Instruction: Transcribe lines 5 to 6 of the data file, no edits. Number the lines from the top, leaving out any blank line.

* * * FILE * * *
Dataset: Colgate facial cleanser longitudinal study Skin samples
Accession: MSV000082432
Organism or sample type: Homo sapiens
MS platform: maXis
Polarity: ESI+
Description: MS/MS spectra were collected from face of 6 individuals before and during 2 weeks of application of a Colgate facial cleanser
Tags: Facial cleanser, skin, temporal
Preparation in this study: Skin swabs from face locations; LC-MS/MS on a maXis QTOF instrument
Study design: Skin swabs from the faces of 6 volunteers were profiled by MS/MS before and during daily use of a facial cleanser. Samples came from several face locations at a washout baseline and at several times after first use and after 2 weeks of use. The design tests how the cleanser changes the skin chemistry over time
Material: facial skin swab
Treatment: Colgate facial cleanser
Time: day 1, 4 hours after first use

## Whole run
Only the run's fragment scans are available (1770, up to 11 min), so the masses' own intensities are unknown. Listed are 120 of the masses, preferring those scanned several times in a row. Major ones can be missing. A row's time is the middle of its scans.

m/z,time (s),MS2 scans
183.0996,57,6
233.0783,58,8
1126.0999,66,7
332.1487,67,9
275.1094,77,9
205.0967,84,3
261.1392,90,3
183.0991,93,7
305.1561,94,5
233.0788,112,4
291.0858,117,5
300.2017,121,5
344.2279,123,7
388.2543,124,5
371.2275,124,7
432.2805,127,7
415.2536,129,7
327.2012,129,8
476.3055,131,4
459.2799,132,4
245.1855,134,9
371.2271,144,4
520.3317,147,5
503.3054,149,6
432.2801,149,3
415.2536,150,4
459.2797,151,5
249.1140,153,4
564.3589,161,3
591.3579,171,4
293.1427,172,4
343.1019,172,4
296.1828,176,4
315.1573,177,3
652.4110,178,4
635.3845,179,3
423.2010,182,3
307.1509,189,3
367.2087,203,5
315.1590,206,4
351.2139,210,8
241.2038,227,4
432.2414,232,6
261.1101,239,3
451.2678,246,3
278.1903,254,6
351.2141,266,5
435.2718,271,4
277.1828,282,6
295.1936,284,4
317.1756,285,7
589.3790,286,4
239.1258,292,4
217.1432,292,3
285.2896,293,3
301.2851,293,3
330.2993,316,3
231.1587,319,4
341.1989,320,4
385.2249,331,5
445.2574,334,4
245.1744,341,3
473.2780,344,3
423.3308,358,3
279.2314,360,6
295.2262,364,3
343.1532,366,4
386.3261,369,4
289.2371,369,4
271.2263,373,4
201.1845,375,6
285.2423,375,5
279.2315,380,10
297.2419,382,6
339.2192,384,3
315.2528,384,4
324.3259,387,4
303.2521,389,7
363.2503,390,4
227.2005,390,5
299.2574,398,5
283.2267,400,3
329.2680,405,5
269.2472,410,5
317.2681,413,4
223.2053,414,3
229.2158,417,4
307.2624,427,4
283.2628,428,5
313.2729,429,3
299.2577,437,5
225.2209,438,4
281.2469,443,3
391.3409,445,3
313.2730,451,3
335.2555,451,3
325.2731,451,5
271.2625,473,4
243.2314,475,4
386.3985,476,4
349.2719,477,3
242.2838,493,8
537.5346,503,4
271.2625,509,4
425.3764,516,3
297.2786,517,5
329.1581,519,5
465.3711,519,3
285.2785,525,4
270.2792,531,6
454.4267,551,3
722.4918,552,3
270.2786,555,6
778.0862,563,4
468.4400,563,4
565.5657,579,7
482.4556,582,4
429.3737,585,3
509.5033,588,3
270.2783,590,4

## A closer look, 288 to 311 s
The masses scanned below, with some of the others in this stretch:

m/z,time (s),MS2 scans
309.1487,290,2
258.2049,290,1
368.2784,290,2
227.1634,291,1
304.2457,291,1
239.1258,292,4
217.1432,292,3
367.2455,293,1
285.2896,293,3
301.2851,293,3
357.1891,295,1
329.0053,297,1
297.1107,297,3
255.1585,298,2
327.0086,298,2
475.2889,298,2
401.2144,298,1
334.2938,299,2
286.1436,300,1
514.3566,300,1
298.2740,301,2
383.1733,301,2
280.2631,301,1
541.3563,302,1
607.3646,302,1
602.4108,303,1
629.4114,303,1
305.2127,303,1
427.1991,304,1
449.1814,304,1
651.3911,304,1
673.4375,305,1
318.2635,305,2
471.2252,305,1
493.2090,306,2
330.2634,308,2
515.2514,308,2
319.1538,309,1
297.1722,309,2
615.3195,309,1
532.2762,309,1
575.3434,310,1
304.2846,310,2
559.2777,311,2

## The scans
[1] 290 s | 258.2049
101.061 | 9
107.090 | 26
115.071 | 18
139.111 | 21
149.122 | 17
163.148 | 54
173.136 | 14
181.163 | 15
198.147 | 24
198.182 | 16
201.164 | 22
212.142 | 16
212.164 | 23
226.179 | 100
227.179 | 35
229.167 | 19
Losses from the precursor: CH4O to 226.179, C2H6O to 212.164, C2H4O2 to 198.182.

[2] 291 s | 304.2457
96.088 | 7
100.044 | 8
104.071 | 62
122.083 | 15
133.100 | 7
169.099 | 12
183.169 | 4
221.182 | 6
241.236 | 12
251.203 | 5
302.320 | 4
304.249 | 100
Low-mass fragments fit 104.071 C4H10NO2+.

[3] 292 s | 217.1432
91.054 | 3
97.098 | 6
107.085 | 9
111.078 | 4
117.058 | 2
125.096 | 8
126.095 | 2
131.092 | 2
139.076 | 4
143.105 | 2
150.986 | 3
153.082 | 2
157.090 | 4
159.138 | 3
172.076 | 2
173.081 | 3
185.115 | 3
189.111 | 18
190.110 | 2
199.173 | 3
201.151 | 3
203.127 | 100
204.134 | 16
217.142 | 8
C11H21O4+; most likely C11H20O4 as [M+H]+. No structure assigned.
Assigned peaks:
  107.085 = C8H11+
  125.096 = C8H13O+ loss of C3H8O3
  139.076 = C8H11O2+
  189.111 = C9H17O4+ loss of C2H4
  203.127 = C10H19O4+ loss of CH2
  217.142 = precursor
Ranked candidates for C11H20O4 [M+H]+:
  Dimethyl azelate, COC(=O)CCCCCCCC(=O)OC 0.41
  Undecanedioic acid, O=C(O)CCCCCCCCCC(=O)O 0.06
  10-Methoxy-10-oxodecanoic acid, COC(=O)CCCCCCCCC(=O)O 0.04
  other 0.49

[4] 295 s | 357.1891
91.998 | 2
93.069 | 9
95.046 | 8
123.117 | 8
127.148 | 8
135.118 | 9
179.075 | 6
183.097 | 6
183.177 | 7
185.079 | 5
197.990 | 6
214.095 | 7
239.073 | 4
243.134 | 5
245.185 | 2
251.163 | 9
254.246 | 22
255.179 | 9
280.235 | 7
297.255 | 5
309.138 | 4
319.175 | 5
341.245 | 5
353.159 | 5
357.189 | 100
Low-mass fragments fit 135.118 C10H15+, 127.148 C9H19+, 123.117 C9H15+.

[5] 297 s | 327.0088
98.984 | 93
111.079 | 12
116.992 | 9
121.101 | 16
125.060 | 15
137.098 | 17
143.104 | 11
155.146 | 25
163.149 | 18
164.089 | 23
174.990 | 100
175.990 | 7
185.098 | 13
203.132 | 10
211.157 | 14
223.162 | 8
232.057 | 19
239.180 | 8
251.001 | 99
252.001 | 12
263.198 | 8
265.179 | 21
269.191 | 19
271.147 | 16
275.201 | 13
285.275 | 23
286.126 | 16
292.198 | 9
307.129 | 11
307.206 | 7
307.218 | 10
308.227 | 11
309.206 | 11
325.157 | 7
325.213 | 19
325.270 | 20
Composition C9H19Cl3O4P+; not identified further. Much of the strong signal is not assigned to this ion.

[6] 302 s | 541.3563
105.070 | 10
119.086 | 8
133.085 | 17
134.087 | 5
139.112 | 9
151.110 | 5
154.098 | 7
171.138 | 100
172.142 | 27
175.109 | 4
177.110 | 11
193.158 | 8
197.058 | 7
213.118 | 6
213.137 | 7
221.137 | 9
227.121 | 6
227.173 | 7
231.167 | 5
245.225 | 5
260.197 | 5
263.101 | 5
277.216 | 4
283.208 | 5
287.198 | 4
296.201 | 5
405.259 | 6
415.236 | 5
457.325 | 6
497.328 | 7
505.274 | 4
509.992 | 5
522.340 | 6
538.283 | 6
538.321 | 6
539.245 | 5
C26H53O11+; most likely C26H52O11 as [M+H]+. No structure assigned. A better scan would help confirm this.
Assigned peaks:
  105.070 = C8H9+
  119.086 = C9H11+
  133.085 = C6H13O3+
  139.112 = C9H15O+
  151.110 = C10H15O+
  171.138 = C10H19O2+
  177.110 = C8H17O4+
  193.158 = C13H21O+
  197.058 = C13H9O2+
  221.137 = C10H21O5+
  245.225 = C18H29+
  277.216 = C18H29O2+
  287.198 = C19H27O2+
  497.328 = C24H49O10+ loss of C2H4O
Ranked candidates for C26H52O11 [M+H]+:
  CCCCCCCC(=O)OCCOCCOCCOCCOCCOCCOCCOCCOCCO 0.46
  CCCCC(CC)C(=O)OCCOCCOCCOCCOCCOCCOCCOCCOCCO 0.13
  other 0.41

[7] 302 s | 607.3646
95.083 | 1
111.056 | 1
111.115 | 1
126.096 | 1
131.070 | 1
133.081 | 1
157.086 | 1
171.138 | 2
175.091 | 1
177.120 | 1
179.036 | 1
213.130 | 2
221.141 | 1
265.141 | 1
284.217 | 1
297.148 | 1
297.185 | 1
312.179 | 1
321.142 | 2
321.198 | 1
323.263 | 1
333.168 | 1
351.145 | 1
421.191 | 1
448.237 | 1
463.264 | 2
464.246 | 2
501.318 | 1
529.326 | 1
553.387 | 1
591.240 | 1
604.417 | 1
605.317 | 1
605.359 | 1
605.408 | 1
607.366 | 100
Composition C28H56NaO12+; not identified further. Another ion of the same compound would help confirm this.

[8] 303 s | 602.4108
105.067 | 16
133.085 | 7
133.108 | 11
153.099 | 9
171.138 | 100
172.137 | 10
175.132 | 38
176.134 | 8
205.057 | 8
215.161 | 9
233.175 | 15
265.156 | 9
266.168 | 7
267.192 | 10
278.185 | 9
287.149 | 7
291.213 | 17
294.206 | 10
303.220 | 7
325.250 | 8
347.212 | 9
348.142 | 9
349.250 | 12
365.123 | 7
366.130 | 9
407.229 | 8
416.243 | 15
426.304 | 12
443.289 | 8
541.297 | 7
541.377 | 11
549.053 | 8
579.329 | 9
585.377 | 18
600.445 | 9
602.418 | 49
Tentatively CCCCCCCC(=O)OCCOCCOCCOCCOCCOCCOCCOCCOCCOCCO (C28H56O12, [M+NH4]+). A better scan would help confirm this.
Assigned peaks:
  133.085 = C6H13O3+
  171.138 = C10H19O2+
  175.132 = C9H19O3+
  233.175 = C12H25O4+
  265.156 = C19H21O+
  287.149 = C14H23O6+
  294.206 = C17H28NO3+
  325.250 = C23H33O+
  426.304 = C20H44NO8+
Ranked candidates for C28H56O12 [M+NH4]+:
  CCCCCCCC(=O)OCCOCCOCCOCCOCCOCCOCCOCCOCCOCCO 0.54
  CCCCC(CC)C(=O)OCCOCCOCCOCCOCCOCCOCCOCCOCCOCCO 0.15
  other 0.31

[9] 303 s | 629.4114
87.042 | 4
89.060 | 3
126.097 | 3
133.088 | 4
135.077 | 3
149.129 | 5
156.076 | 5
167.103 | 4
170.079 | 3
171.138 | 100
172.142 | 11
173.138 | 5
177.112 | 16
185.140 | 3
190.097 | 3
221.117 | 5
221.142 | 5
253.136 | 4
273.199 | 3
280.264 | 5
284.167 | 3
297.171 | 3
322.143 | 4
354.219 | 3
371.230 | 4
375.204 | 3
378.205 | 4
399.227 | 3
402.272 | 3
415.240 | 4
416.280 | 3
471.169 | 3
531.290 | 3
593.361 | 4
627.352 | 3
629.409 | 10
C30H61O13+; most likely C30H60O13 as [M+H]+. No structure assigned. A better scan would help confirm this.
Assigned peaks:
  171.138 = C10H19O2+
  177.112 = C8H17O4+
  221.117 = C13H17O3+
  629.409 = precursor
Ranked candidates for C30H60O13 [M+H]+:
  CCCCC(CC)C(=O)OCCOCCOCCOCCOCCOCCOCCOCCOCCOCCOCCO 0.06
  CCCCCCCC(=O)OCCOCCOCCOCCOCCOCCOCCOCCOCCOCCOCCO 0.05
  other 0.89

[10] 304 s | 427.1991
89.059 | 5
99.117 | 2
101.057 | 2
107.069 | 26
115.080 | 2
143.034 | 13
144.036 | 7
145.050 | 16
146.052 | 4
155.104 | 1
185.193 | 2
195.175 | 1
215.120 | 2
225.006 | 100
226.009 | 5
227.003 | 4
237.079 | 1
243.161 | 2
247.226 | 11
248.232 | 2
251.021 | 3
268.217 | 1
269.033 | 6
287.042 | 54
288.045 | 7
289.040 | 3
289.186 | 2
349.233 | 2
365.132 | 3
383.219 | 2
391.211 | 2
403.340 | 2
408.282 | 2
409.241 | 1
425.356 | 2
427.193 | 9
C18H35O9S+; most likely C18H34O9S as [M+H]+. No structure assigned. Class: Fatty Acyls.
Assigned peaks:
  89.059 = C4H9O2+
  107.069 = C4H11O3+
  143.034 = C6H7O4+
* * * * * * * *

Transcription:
Polarity: ESI+
Description: MS/MS spectra were collected from face of 6 individuals before and during 2 weeks of application of a Colgate facial cleanser